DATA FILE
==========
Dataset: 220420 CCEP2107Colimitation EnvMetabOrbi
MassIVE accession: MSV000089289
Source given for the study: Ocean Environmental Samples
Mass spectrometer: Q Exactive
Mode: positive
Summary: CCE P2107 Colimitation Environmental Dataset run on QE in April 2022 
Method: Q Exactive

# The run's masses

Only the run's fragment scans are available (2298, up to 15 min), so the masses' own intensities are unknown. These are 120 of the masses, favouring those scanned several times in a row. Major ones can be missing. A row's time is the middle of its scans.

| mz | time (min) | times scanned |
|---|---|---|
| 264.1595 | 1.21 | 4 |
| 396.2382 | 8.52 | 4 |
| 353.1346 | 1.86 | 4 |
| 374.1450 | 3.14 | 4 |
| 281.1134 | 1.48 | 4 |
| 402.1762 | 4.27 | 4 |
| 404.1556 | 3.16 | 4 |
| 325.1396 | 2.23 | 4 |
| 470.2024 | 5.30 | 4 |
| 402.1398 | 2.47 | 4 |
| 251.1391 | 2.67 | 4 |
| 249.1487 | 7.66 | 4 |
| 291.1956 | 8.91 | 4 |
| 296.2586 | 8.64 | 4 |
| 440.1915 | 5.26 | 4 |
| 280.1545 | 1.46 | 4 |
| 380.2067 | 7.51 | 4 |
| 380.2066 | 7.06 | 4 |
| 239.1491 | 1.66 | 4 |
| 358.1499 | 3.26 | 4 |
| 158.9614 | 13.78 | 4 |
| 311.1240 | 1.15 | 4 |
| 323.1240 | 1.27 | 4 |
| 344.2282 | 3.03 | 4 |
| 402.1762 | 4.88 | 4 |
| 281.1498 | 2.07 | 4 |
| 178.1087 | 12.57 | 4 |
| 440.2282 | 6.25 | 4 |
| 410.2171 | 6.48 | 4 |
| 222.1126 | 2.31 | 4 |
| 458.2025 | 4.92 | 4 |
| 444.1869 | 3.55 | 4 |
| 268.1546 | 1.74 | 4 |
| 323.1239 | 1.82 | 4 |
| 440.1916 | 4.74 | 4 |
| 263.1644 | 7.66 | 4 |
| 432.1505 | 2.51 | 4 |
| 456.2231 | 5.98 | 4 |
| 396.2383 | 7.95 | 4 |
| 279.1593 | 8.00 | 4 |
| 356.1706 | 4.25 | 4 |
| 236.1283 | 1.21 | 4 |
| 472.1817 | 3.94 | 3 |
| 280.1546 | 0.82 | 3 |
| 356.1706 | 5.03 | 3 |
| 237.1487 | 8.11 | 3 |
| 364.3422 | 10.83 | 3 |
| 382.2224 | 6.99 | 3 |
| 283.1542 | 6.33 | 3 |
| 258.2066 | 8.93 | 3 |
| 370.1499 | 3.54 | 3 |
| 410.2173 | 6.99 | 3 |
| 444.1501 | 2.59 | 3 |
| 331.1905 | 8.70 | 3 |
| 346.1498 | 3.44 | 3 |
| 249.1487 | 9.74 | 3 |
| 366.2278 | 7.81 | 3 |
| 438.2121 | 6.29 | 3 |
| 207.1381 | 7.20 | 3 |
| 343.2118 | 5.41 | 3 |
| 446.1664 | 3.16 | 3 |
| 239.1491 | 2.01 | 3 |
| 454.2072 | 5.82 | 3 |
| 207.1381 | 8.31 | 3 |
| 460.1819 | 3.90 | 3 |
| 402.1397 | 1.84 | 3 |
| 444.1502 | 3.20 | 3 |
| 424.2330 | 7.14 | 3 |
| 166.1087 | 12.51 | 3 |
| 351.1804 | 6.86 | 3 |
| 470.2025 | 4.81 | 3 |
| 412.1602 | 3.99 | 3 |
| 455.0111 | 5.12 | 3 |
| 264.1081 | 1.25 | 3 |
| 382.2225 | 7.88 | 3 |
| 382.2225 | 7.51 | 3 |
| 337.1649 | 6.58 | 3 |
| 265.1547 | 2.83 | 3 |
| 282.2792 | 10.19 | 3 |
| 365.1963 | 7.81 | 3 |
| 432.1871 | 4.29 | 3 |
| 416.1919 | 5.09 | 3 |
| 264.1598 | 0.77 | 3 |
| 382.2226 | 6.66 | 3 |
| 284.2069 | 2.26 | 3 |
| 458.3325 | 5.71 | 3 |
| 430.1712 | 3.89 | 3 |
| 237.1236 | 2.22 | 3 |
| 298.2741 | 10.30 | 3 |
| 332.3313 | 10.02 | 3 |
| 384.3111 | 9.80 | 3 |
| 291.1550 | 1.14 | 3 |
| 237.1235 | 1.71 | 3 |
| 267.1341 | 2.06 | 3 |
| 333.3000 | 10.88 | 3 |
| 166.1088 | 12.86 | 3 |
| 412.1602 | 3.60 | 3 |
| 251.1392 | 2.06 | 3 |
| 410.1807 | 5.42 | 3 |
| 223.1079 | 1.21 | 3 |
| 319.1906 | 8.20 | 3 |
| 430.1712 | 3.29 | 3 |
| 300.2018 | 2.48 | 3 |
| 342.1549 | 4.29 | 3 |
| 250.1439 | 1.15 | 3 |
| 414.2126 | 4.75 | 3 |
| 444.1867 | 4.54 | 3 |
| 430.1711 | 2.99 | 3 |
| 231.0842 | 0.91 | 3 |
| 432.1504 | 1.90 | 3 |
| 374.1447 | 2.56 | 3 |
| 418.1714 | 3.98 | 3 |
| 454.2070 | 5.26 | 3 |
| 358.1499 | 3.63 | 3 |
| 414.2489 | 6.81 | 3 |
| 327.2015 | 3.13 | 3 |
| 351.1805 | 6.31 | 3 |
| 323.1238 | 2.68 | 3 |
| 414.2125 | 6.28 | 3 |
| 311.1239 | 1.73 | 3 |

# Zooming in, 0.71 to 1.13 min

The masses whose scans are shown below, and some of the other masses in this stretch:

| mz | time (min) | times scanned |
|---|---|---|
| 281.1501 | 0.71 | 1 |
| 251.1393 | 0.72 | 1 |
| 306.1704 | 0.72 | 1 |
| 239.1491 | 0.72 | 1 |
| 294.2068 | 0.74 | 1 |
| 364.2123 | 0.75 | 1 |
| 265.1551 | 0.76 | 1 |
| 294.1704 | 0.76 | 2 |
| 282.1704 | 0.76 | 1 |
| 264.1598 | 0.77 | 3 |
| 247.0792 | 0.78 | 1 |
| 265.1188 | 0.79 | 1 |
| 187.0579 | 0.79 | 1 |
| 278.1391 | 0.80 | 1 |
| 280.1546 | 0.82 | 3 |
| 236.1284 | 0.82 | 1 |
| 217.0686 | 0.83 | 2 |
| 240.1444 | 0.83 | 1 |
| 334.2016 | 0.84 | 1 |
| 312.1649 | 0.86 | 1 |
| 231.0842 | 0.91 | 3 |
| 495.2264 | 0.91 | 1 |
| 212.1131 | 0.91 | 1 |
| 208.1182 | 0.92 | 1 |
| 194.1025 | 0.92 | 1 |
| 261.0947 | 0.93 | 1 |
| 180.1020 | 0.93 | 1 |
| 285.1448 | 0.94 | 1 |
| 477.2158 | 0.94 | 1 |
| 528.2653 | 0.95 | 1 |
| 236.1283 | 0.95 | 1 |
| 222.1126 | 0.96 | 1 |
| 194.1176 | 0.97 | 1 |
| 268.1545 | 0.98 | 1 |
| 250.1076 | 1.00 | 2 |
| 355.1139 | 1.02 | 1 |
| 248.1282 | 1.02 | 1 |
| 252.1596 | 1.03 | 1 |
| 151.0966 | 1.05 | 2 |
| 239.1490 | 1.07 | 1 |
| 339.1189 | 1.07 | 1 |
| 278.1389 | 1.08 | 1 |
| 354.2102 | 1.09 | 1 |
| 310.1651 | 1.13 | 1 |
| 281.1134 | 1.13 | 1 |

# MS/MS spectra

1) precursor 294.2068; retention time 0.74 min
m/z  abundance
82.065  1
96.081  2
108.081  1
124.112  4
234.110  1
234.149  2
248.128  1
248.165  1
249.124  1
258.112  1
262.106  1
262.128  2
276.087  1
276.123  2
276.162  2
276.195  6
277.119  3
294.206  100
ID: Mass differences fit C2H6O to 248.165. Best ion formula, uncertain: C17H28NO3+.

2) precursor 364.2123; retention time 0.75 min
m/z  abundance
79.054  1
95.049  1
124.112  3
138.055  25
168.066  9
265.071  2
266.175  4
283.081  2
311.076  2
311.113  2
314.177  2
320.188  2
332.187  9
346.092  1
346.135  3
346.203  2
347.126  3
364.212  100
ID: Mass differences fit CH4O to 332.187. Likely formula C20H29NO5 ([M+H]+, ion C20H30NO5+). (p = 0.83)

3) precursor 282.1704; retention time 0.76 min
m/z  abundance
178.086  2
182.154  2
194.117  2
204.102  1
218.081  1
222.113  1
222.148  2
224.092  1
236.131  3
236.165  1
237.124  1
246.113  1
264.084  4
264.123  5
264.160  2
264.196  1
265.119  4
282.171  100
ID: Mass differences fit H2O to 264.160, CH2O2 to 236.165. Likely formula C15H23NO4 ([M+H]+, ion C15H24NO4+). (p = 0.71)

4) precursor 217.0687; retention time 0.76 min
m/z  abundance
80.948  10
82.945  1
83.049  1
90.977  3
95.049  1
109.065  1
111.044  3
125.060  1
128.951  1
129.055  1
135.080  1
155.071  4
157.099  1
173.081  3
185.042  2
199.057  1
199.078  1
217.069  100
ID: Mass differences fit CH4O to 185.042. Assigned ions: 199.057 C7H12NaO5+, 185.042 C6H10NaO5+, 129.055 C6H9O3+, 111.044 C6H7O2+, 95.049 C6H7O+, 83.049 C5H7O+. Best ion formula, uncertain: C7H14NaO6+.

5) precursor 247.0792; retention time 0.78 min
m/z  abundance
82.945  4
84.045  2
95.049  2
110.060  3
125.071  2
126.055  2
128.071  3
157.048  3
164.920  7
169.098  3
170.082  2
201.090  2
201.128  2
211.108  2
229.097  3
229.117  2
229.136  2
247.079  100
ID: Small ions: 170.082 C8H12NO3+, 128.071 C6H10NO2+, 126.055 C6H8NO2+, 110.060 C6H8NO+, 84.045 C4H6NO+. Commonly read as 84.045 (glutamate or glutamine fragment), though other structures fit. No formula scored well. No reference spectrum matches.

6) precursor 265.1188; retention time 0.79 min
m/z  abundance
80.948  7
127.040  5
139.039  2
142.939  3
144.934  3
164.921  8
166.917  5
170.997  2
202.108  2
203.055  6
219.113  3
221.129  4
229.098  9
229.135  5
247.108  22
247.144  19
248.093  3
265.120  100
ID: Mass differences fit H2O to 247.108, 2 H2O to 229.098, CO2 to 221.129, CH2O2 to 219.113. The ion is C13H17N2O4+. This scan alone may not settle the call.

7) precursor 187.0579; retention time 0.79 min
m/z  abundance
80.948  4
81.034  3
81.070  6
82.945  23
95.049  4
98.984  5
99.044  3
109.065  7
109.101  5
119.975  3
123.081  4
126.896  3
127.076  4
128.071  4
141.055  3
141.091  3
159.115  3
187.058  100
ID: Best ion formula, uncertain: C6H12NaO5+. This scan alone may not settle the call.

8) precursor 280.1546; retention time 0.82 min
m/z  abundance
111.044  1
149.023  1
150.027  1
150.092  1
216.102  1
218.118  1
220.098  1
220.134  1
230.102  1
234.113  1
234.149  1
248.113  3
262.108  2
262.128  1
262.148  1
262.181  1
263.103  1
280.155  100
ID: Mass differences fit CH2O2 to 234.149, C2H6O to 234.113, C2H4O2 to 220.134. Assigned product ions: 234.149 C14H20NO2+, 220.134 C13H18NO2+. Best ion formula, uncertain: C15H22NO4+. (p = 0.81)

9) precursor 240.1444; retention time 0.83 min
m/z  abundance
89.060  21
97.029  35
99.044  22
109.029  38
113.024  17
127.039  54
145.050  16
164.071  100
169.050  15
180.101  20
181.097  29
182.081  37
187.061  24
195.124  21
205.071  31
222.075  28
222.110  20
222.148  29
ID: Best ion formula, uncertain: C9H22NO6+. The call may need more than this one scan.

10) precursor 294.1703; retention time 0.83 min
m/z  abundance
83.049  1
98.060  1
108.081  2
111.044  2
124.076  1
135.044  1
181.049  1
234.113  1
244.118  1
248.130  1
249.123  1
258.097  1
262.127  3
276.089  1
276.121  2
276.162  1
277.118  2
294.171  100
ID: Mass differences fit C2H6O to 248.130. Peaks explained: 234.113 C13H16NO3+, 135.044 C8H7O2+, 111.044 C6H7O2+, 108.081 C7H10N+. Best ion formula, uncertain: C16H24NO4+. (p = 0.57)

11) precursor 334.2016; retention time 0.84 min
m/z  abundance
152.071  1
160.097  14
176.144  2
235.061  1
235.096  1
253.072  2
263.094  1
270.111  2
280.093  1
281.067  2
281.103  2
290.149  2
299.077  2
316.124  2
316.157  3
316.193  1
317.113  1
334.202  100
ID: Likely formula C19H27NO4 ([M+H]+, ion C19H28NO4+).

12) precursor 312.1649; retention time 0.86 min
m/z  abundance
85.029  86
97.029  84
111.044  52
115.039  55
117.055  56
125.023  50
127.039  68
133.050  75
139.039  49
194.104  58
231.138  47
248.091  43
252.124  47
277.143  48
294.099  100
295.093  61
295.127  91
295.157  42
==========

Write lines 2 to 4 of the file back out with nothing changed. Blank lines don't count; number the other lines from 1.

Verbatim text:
MassIVE accession: MSV000089289
Source given for the study: Ocean Environmental Samples
Mass spectrometer: Q Exactive